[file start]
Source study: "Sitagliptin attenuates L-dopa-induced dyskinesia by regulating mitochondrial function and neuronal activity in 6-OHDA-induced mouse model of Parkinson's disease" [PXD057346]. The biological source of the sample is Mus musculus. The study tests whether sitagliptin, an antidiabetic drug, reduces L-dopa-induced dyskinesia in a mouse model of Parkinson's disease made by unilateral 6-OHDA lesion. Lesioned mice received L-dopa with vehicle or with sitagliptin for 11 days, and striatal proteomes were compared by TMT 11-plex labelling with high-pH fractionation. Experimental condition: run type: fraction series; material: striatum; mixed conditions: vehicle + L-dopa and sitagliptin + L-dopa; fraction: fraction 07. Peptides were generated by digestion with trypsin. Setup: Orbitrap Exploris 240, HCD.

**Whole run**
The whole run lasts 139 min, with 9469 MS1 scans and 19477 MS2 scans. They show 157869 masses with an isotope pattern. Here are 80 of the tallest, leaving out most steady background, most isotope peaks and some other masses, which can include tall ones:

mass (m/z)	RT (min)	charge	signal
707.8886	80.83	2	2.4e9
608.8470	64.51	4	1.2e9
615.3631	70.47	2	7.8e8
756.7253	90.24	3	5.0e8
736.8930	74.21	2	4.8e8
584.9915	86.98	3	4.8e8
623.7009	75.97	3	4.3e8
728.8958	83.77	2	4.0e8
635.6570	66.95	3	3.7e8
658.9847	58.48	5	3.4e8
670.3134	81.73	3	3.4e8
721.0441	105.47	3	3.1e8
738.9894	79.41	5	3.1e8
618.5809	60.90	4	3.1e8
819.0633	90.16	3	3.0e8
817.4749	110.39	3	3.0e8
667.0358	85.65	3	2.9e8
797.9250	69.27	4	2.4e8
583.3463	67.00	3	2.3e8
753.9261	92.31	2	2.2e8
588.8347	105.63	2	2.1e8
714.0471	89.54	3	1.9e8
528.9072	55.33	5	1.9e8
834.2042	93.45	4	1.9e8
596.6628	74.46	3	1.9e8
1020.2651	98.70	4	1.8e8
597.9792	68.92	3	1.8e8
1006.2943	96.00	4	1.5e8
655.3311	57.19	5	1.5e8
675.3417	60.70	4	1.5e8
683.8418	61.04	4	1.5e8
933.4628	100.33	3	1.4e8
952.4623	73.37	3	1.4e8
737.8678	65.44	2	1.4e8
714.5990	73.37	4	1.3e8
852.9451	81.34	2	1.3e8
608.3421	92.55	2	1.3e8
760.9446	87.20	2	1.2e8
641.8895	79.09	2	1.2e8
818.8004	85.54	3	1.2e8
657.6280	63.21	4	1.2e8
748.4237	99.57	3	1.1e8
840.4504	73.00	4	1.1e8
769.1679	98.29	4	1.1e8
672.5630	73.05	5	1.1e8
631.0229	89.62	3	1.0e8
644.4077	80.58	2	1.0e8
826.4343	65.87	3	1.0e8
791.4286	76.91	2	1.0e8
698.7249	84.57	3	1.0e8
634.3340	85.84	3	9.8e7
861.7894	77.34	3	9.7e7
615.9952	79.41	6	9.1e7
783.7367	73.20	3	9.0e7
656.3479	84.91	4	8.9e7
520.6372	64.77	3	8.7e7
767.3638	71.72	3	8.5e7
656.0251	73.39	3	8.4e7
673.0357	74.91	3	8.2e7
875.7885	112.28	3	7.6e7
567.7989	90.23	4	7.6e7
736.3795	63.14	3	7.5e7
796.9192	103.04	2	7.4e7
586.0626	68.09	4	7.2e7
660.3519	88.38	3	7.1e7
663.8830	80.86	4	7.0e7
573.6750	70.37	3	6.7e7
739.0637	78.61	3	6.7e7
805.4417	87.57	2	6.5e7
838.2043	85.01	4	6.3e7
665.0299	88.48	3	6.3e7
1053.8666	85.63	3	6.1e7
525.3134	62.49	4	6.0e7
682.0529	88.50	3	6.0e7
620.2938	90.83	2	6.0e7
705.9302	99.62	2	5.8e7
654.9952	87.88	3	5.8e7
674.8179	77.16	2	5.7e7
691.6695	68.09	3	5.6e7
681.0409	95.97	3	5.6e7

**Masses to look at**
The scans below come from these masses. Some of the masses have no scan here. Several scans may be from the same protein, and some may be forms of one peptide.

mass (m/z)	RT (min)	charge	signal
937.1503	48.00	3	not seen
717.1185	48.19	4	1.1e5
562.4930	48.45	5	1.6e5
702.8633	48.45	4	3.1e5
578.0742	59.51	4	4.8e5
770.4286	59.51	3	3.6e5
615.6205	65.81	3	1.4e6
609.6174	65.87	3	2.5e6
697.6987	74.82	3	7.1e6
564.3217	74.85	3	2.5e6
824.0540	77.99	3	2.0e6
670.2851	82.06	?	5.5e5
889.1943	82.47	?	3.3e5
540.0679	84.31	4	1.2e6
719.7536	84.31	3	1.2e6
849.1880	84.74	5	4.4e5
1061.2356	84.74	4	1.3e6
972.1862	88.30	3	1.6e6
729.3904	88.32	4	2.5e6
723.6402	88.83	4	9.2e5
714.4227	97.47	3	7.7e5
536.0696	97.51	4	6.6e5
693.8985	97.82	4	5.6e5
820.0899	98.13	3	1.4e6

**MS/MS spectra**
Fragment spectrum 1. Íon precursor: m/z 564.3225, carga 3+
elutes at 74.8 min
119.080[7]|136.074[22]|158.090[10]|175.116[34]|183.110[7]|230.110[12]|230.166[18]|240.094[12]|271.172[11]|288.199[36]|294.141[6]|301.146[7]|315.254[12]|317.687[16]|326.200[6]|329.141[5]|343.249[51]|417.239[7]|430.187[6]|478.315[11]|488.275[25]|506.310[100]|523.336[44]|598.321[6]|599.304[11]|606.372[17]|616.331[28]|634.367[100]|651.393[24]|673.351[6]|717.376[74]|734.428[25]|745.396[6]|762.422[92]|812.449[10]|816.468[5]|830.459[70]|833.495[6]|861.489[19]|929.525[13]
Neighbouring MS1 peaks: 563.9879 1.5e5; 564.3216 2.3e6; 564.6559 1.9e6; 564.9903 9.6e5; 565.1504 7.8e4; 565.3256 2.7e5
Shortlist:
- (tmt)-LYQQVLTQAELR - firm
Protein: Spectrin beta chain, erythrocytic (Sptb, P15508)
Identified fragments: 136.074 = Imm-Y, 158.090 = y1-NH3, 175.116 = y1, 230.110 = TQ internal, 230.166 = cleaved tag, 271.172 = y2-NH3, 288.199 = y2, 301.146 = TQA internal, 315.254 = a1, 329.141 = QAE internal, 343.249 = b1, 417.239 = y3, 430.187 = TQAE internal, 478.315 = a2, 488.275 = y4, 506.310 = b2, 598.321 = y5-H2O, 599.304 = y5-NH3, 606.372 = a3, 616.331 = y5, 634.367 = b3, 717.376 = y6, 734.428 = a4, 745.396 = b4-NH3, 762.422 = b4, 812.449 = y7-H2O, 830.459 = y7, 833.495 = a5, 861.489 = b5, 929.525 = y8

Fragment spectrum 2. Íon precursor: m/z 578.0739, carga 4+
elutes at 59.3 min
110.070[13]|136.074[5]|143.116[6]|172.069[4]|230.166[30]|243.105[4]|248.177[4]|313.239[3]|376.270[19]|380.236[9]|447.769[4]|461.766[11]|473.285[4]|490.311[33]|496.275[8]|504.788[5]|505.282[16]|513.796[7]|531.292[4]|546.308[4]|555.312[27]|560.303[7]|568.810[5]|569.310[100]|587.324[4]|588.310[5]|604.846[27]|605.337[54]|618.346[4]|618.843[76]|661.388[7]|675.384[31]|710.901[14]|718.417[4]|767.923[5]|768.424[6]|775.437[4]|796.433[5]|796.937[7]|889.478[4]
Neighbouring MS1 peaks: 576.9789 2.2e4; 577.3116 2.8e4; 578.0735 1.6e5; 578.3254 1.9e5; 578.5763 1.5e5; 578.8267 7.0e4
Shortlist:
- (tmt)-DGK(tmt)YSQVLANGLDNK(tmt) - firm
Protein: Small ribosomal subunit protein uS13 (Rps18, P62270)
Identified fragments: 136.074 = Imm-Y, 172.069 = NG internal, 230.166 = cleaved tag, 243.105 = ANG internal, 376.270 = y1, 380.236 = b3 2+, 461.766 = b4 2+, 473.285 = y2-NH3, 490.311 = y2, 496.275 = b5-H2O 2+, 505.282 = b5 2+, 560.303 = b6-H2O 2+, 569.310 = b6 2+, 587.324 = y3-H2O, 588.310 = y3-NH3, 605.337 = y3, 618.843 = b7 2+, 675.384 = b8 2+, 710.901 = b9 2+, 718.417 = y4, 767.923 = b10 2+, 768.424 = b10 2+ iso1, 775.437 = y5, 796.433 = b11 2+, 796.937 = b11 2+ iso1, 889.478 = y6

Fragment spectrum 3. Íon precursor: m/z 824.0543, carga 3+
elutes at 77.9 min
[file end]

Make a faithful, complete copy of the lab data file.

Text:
Source study: "Sitagliptin attenuates L-dopa-induced dyskinesia by regulating mitochondrial function and neuronal activity in 6-OHDA-induced mouse model of Parkinson's disease" [PXD057346]. The biological source of the sample is Mus musculus. The study tests whether sitagliptin, an antidiabetic drug, reduces L-dopa-induced dyskinesia in a mouse model of Parkinson's disease made by unilateral 6-OHDA lesion. Lesioned mice received L-dopa with vehicle or with sitagliptin for 11 days, and striatal proteomes were compared by TMT 11-plex labelling with high-pH fractionation. Experimental condition: run type: fraction series; material: striatum; mixed conditions: vehicle + L-dopa and sitagliptin + L-dopa; fraction: fraction 07. Peptides were generated by digestion with trypsin. Setup: Orbitrap Exploris 240, HCD.

**Whole run**
The whole run lasts 139 min, with 9469 MS1 scans and 19477 MS2 scans. They show 157869 masses with an isotope pattern. Here are 80 of the tallest, leaving out most steady background, most isotope peaks and some other masses, which can include tall ones:

mass (m/z)	RT (min)	charge	signal
707.8886	80.83	2	2.4e9
608.8470	64.51	4	1.2e9
615.3631	70.47	2	7.8e8
756.7253	90.24	3	5.0e8
736.8930	74.21	2	4.8e8
584.9915	86.98	3	4.8e8
623.7009	75.97	3	4.3e8
728.8958	83.77	2	4.0e8
635.6570	66.95	3	3.7e8
658.9847	58.48	5	3.4e8
670.3134	81.73	3	3.4e8
721.0441	105.47	3	3.1e8
738.9894	79.41	5	3.1e8
618.5809	60.90	4	3.1e8
819.0633	90.16	3	3.0e8
817.4749	110.39	3	3.0e8
667.0358	85.65	3	2.9e8
797.9250	69.27	4	2.4e8
583.3463	67.00	3	2.3e8
753.9261	92.31	2	2.2e8
588.8347	105.63	2	2.1e8
714.0471	89.54	3	1.9e8
528.9072	55.33	5	1.9e8
834.2042	93.45	4	1.9e8
596.6628	74.46	3	1.9e8
1020.2651	98.70	4	1.8e8
597.9792	68.92	3	1.8e8
1006.2943	96.00	4	1.5e8
655.3311	57.19	5	1.5e8
675.3417	60.70	4	1.5e8
683.8418	61.04	4	1.5e8
933.4628	100.33	3	1.4e8
952.4623	73.37	3	1.4e8
737.8678	65.44	2	1.4e8
714.5990	73.37	4	1.3e8
852.9451	81.34	2	1.3e8
608.3421	92.55	2	1.3e8
760.9446	87.20	2	1.2e8
641.8895	79.09	2	1.2e8
818.8004	85.54	3	1.2e8
657.6280	63.21	4	1.2e8
748.4237	99.57	3	1.1e8
840.4504	73.00	4	1.1e8
769.1679	98.29	4	1.1e8
672.5630	73.05	5	1.1e8
631.0229	89.62	3	1.0e8
644.4077	80.58	2	1.0e8
826.4343	65.87	3	1.0e8
791.4286	76.91	2	1.0e8
698.7249	84.57	3	1.0e8
634.3340	85.84	3	9.8e7
861.7894	77.34	3	9.7e7
615.9952	79.41	6	9.1e7
783.7367	73.20	3	9.0e7
656.3479	84.91	4	8.9e7
520.6372	64.77	3	8.7e7
767.3638	71.72	3	8.5e7
656.0251	73.39	3	8.4e7
673.0357	74.91	3	8.2e7
875.7885	112.28	3	7.6e7
567.7989	90.23	4	7.6e7
736.3795	63.14	3	7.5e7
796.9192	103.04	2	7.4e7
586.0626	68.09	4	7.2e7
660.3519	88.38	3	7.1e7
663.8830	80.86	4	7.0e7
573.6750	70.37	3	6.7e7
739.0637	78.61	3	6.7e7
805.4417	87.57	2	6.5e7
838.2043	85.01	4	6.3e7
665.0299	88.48	3	6.3e7
1053.8666	85.63	3	6.1e7
525.3134	62.49	4	6.0e7
682.0529	88.50	3	6.0e7
620.2938	90.83	2	6.0e7
705.9302	99.62	2	5.8e7
654.9952	87.88	3	5.8e7
674.8179	77.16	2	5.7e7
691.6695	68.09	3	5.6e7
681.0409	95.97	3	5.6e7

**Masses to look at**
The scans below come from these masses. Some of the masses have no scan here. Several scans may be from the same protein, and some may be forms of one peptide.

mass (m/z)	RT (min)	charge	signal
937.1503	48.00	3	not seen
717.1185	48.19	4	1.1e5
562.4930	48.45	5	1.6e5
702.8633	48.45	4	3.1e5
578.0742	59.51	4	4.8e5
770.4286	59.51	3	3.6e5
615.6205	65.81	3	1.4e6
609.6174	65.87	3	2.5e6
697.6987	74.82	3	7.1e6
564.3217	74.85	3	2.5e6
824.0540	77.99	3	2.0e6
670.2851	82.06	?	5.5e5
889.1943	82.47	?	3.3e5
540.0679	84.31	4	1.2e6
719.7536	84.31	3	1.2e6
849.1880	84.74	5	4.4e5
1061.2356	84.74	4	1.3e6
972.1862	88.30	3	1.6e6
729.3904	88.32	4	2.5e6
723.6402	88.83	4	9.2e5
714.4227	97.47	3	7.7e5
536.0696	97.51	4	6.6e5
693.8985	97.82	4	5.6e5
820.0899	98.13	3	1.4e6

**MS/MS spectra**
Fragment spectrum 1. Íon precursor: m/z 564.3225, carga 3+
elutes at 74.8 min
119.080[7]|136.074[22]|158.090[10]|175.116[34]|183.110[7]|230.110[12]|230.166[18]|240.094[12]|271.172[11]|288.199[36]|294.141[6]|301.146[7]|315.254[12]|317.687[16]|326.200[6]|329.141[5]|343.249[51]|417.239[7]|430.187[6]|478.315[11]|488.275[25]|506.310[100]|523.336[44]|598.321[6]|599.304[11]|606.372[17]|616.331[28]|634.367[100]|651.393[24]|673.351[6]|717.376[74]|734.428[25]|745.396[6]|762.422[92]|812.449[10]|816.468[5]|830.459[70]|833.495[6]|861.489[19]|929.525[13]
Neighbouring MS1 peaks: 563.9879 1.5e5; 564.3216 2.3e6; 564.6559 1.9e6; 564.9903 9.6e5; 565.1504 7.8e4; 565.3256 2.7e5
Shortlist:
- (tmt)-LYQQVLTQAELR - firm
Protein: Spectrin beta chain, erythrocytic (Sptb, P15508)
Identified fragments: 136.074 = Imm-Y, 158.090 = y1-NH3, 175.116 = y1, 230.110 = TQ internal, 230.166 = cleaved tag, 271.172 = y2-NH3, 288.199 = y2, 301.146 = TQA internal, 315.254 = a1, 329.141 = QAE internal, 343.249 = b1, 417.239 = y3, 430.187 = TQAE internal, 478.315 = a2, 488.275 = y4, 506.310 = b2, 598.321 = y5-H2O, 599.304 = y5-NH3, 606.372 = a3, 616.331 = y5, 634.367 = b3, 717.376 = y6, 734.428 = a4, 745.396 = b4-NH3, 762.422 = b4, 812.449 = y7-H2O, 830.459 = y7, 833.495 = a5, 861.489 = b5, 929.525 = y8

Fragment spectrum 2. Íon precursor: m/z 578.0739, carga 4+
elutes at 59.3 min
110.070[13]|136.074[5]|143.116[6]|172.069[4]|230.166[30]|243.105[4]|248.177[4]|313.239[3]|376.270[19]|380.236[9]|447.769[4]|461.766[11]|473.285[4]|490.311[33]|496.275[8]|504.788[5]|505.282[16]|513.796[7]|531.292[4]|546.308[4]|555.312[27]|560.303[7]|568.810[5]|569.310[100]|587.324[4]|588.310[5]|604.846[27]|605.337[54]|618.346[4]|618.843[76]|661.388[7]|675.384[31]|710.901[14]|718.417[4]|767.923[5]|768.424[6]|775.437[4]|796.433[5]|796.937[7]|889.478[4]
Neighbouring MS1 peaks: 576.9789 2.2e4; 577.3116 2.8e4; 578.0735 1.6e5; 578.3254 1.9e5; 578.5763 1.5e5; 578.8267 7.0e4
Shortlist:
- (tmt)-DGK(tmt)YSQVLANGLDNK(tmt) - firm
Protein: Small ribosomal subunit protein uS13 (Rps18, P62270)
Identified fragments: 136.074 = Imm-Y, 172.069 = NG internal, 230.166 = cleaved tag, 243.105 = ANG internal, 376.270 = y1, 380.236 = b3 2+, 461.766 = b4 2+, 473.285 = y2-NH3, 490.311 = y2, 496.275 = b5-H2O 2+, 505.282 = b5 2+, 560.303 = b6-H2O 2+, 569.310 = b6 2+, 587.324 = y3-H2O, 588.310 = y3-NH3, 605.337 = y3, 618.843 = b7 2+, 675.384 = b8 2+, 710.901 = b9 2+, 718.417 = y4, 767.923 = b10 2+, 768.424 = b10 2+ iso1, 775.437 = y5, 796.433 = b11 2+, 796.937 = b11 2+ iso1, 889.478 = y6

Fragment spectrum 3. Íon precursor: m/z 824.0543, carga 3+
elutes at 77.9 min